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Not Just A Label – Pierre Balmain

Not Just A Label – Pierre Balmain

Pierre Alexandre Claudius Balmain was born in St Jean Maurienne, a small village near the French mountains, in 1914. His mother, Francoise, and her sisters ran a Boutique, alongside the family’s wholesale drapery business. His father died when Balmain was only 7, leaving him to be brought up by his mother and aunts in the Boutique where he spent most of his childhood playing with the fabrics and sketching while his aunts designed and created dresses and gowns.

In 1933 he enrolled at the Ecole des Beaux Arts to study architecture; he funded his studies by creating and selling dresses and working as a freelance designer for the couturier Robert Piguet. However, only a year into his tuition he left, after being offered work by Edward Molyneux. He stayed with Molyneux for four years, from 1934 to 1938, during the height of the label’s success. In 1936, Balmain’s career was interrupted when he was called to attend compulsory military service for the French air force and pioneer corps. Upon his return in 1940 he took a job at Lucien Lelong, where he worked during the German occupation of Paris. In 1945, following the declaration of peace, he opened his own fashion house. His very first collection featured long bell-shaped skirts with thin waists, a style that later became popularized as Dior’s ‘New Look’ as the classic post-war silhouette.

Balmain’s designs were glamorous and made with exquisite fabrics, a style many were quick to embrace following the hardships and rationings of the war. His shows were lavish and sophisticated, resurrecting the glamour of Parisian couture, following the war.  Soon the designer was taking his tours worldwide and by 1951 he had opened branches in the US, selling a new ready-to-wear line designed specifically for American’s wider frame, yet retaining both his personal style and the elegance of Parisian couture. He has been attributed with popularizing the ‘sheath dress’ a simple, tailored dress, typically worn under jackets, which falls at the knee or lower thigh. This design is a perfect example of Balmain’s exquisite talent for creating elegance and luxury while maintaining simple, classic lines.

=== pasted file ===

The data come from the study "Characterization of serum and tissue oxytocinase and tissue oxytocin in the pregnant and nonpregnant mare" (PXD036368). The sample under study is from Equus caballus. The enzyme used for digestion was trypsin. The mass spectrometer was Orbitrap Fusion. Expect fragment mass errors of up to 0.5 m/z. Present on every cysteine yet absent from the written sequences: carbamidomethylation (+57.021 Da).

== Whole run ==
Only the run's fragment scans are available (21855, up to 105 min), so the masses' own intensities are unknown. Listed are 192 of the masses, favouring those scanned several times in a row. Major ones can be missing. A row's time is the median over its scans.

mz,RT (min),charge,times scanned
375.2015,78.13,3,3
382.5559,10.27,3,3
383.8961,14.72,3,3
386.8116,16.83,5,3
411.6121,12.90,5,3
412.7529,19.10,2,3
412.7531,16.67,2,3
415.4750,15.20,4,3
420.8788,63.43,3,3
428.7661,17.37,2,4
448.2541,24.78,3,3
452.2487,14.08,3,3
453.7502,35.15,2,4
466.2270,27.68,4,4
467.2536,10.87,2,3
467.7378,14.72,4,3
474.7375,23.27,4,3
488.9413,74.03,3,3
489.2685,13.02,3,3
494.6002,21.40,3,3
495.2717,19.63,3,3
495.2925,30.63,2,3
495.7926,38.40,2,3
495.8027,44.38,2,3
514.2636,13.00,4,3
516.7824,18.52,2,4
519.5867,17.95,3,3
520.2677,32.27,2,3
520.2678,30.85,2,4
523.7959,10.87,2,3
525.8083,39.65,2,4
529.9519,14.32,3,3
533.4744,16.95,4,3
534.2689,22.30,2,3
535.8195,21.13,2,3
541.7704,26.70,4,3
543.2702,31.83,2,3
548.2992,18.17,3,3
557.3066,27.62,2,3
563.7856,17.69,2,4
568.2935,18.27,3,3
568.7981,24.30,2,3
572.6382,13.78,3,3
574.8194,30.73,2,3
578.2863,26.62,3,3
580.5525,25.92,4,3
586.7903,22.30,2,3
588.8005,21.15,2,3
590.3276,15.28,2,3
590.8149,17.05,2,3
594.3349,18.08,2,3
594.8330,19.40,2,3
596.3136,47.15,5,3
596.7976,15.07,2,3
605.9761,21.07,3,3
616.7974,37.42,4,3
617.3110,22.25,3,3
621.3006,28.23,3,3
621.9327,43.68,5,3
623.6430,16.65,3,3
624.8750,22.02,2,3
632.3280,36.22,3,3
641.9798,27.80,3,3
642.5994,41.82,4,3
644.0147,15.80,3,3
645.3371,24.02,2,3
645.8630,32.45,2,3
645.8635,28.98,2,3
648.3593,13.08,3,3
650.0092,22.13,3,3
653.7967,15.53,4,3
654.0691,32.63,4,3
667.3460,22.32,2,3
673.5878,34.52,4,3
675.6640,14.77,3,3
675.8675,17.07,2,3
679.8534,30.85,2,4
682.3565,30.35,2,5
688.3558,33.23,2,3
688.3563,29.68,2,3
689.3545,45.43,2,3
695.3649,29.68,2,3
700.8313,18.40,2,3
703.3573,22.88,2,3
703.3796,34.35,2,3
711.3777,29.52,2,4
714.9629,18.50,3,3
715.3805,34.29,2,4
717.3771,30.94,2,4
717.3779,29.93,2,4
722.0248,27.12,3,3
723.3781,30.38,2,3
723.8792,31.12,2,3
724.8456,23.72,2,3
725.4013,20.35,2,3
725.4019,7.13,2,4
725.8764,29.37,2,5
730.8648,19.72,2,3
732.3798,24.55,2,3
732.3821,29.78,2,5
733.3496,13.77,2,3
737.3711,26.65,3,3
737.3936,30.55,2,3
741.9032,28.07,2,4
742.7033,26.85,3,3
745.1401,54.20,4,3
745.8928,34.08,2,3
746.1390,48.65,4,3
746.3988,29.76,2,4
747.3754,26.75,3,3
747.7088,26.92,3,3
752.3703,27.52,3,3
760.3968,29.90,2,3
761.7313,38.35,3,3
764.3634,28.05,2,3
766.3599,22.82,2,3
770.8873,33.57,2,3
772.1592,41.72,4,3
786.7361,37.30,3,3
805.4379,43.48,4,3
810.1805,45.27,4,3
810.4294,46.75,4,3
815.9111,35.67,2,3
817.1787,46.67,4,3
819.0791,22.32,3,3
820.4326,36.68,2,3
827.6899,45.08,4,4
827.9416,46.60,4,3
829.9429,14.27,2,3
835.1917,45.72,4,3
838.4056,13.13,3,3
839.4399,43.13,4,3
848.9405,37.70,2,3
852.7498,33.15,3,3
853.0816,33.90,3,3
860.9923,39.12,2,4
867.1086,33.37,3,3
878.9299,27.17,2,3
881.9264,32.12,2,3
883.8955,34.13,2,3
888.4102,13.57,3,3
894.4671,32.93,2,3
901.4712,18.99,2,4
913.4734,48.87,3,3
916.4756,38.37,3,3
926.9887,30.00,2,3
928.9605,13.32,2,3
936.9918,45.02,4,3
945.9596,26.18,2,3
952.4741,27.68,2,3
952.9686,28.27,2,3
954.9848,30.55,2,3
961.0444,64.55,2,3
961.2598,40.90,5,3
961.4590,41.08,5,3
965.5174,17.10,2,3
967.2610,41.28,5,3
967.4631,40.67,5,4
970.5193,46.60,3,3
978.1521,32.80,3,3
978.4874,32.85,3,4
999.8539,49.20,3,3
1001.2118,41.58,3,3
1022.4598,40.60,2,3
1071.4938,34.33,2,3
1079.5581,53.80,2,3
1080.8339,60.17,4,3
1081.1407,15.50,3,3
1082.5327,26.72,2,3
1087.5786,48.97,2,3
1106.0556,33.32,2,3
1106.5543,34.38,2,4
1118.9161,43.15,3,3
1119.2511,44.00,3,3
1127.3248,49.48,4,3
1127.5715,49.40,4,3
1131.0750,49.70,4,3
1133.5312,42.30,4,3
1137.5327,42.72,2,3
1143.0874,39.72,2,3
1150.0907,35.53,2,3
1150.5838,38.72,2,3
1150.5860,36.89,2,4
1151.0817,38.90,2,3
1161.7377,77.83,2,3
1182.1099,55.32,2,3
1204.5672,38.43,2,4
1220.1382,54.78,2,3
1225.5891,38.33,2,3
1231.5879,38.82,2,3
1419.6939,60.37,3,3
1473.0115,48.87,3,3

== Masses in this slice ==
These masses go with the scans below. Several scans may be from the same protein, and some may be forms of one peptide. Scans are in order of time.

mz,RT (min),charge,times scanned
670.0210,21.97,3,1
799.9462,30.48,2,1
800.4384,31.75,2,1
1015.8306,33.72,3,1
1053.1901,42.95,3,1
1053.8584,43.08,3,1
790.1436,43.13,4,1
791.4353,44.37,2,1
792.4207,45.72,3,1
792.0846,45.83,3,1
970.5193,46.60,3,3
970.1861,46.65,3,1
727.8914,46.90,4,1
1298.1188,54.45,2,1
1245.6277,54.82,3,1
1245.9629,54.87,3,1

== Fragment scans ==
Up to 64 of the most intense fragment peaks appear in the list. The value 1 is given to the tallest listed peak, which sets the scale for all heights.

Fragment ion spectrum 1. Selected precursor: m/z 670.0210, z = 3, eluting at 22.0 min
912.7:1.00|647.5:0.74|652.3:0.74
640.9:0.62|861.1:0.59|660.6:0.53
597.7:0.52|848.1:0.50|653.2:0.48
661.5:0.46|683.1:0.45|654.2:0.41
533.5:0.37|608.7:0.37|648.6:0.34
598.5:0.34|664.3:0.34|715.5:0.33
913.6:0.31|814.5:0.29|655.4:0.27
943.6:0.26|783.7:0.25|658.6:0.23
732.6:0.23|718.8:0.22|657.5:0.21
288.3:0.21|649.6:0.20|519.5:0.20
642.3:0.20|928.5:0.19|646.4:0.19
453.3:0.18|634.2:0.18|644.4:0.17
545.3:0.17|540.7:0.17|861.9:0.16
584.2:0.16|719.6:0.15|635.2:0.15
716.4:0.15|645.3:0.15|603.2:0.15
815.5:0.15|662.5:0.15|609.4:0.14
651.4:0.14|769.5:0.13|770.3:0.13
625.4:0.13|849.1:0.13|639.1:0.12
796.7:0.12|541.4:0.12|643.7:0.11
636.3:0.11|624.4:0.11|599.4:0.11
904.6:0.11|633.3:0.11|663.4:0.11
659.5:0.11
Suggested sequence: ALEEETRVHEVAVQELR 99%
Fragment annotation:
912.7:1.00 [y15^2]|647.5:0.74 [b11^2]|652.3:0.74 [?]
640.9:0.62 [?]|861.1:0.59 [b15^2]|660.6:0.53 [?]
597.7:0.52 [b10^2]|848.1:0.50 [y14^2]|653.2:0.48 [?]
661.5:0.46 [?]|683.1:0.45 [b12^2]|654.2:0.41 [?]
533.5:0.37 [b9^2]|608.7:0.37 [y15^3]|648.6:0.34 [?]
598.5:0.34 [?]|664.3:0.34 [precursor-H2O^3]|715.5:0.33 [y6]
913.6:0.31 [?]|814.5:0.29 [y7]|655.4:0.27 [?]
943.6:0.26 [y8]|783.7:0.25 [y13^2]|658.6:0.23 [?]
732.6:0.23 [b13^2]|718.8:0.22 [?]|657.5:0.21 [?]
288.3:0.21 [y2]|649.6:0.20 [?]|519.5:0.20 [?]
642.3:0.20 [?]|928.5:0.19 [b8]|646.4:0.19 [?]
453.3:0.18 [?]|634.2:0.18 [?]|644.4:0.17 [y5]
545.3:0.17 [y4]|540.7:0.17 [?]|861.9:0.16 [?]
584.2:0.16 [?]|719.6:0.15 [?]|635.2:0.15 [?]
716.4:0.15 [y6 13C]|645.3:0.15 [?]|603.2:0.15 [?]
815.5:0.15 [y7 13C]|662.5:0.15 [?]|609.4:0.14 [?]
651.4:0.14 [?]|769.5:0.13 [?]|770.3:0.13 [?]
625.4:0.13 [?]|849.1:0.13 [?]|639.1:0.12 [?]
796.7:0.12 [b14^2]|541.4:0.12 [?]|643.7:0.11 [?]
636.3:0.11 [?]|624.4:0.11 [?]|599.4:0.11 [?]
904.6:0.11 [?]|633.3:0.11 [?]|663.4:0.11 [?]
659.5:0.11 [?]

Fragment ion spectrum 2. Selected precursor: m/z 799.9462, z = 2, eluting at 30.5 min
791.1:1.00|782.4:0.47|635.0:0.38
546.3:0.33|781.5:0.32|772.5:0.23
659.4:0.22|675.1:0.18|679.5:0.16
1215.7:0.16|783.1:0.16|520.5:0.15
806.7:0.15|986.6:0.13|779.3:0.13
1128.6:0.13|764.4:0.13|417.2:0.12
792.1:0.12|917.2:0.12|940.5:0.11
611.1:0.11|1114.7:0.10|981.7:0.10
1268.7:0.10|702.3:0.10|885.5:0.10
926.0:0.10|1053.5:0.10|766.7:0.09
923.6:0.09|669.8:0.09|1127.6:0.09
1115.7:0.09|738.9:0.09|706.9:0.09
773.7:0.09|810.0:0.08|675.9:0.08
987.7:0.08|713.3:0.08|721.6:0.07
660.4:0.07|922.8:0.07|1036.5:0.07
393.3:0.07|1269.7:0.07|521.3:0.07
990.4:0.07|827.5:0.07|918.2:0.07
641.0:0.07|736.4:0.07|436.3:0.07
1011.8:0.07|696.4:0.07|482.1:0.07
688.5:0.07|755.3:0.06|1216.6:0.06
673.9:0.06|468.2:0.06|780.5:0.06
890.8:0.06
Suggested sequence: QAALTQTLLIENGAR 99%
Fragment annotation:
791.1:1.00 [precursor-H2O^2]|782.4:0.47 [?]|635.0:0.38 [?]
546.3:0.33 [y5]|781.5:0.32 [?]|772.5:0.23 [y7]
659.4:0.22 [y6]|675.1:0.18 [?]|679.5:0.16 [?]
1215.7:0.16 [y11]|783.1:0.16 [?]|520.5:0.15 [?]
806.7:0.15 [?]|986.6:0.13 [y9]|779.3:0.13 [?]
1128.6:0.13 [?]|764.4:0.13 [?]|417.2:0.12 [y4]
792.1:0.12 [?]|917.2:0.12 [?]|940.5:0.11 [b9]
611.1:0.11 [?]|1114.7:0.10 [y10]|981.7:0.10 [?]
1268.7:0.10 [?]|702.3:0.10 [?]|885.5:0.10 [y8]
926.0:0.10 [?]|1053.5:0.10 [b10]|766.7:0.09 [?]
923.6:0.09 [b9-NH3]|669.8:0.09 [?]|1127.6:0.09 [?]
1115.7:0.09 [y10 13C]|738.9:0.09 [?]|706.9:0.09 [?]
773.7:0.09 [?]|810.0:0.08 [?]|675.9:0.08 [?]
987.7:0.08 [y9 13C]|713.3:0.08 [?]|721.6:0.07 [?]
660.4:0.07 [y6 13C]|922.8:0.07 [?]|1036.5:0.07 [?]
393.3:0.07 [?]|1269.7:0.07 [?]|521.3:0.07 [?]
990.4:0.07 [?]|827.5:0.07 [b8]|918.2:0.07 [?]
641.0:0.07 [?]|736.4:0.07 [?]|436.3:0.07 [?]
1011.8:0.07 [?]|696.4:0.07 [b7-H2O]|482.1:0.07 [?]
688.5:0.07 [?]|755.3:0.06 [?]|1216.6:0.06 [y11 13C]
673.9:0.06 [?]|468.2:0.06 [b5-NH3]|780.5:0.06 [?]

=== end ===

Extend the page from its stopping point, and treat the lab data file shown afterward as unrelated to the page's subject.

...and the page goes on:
Balmain was the designer of a jet setting generation and one of only a very select few designers who designed for royalty, theatre, film and ballet. He designed for a total of 16 films during the decade, dressing the likes of Vivien Leigh, Brigitte Bardot and Mae West.

The designer passed away in Paris in 1982, the label was first handed to his assistant, Erik Mortensen and has since been headed by Herve-Pierre, Oscar de la Renta and Laurent Mercier. The label has thrived on Pierre Balmain’s principles of simplicity, luxury and timeless elegance.  Balmain vintage remains sought after and chic, still dressing the world’s top models and movie stars.

Shop Pierre Balmain in our collection, Statement Velvet & Bejewelled 80s Two Piece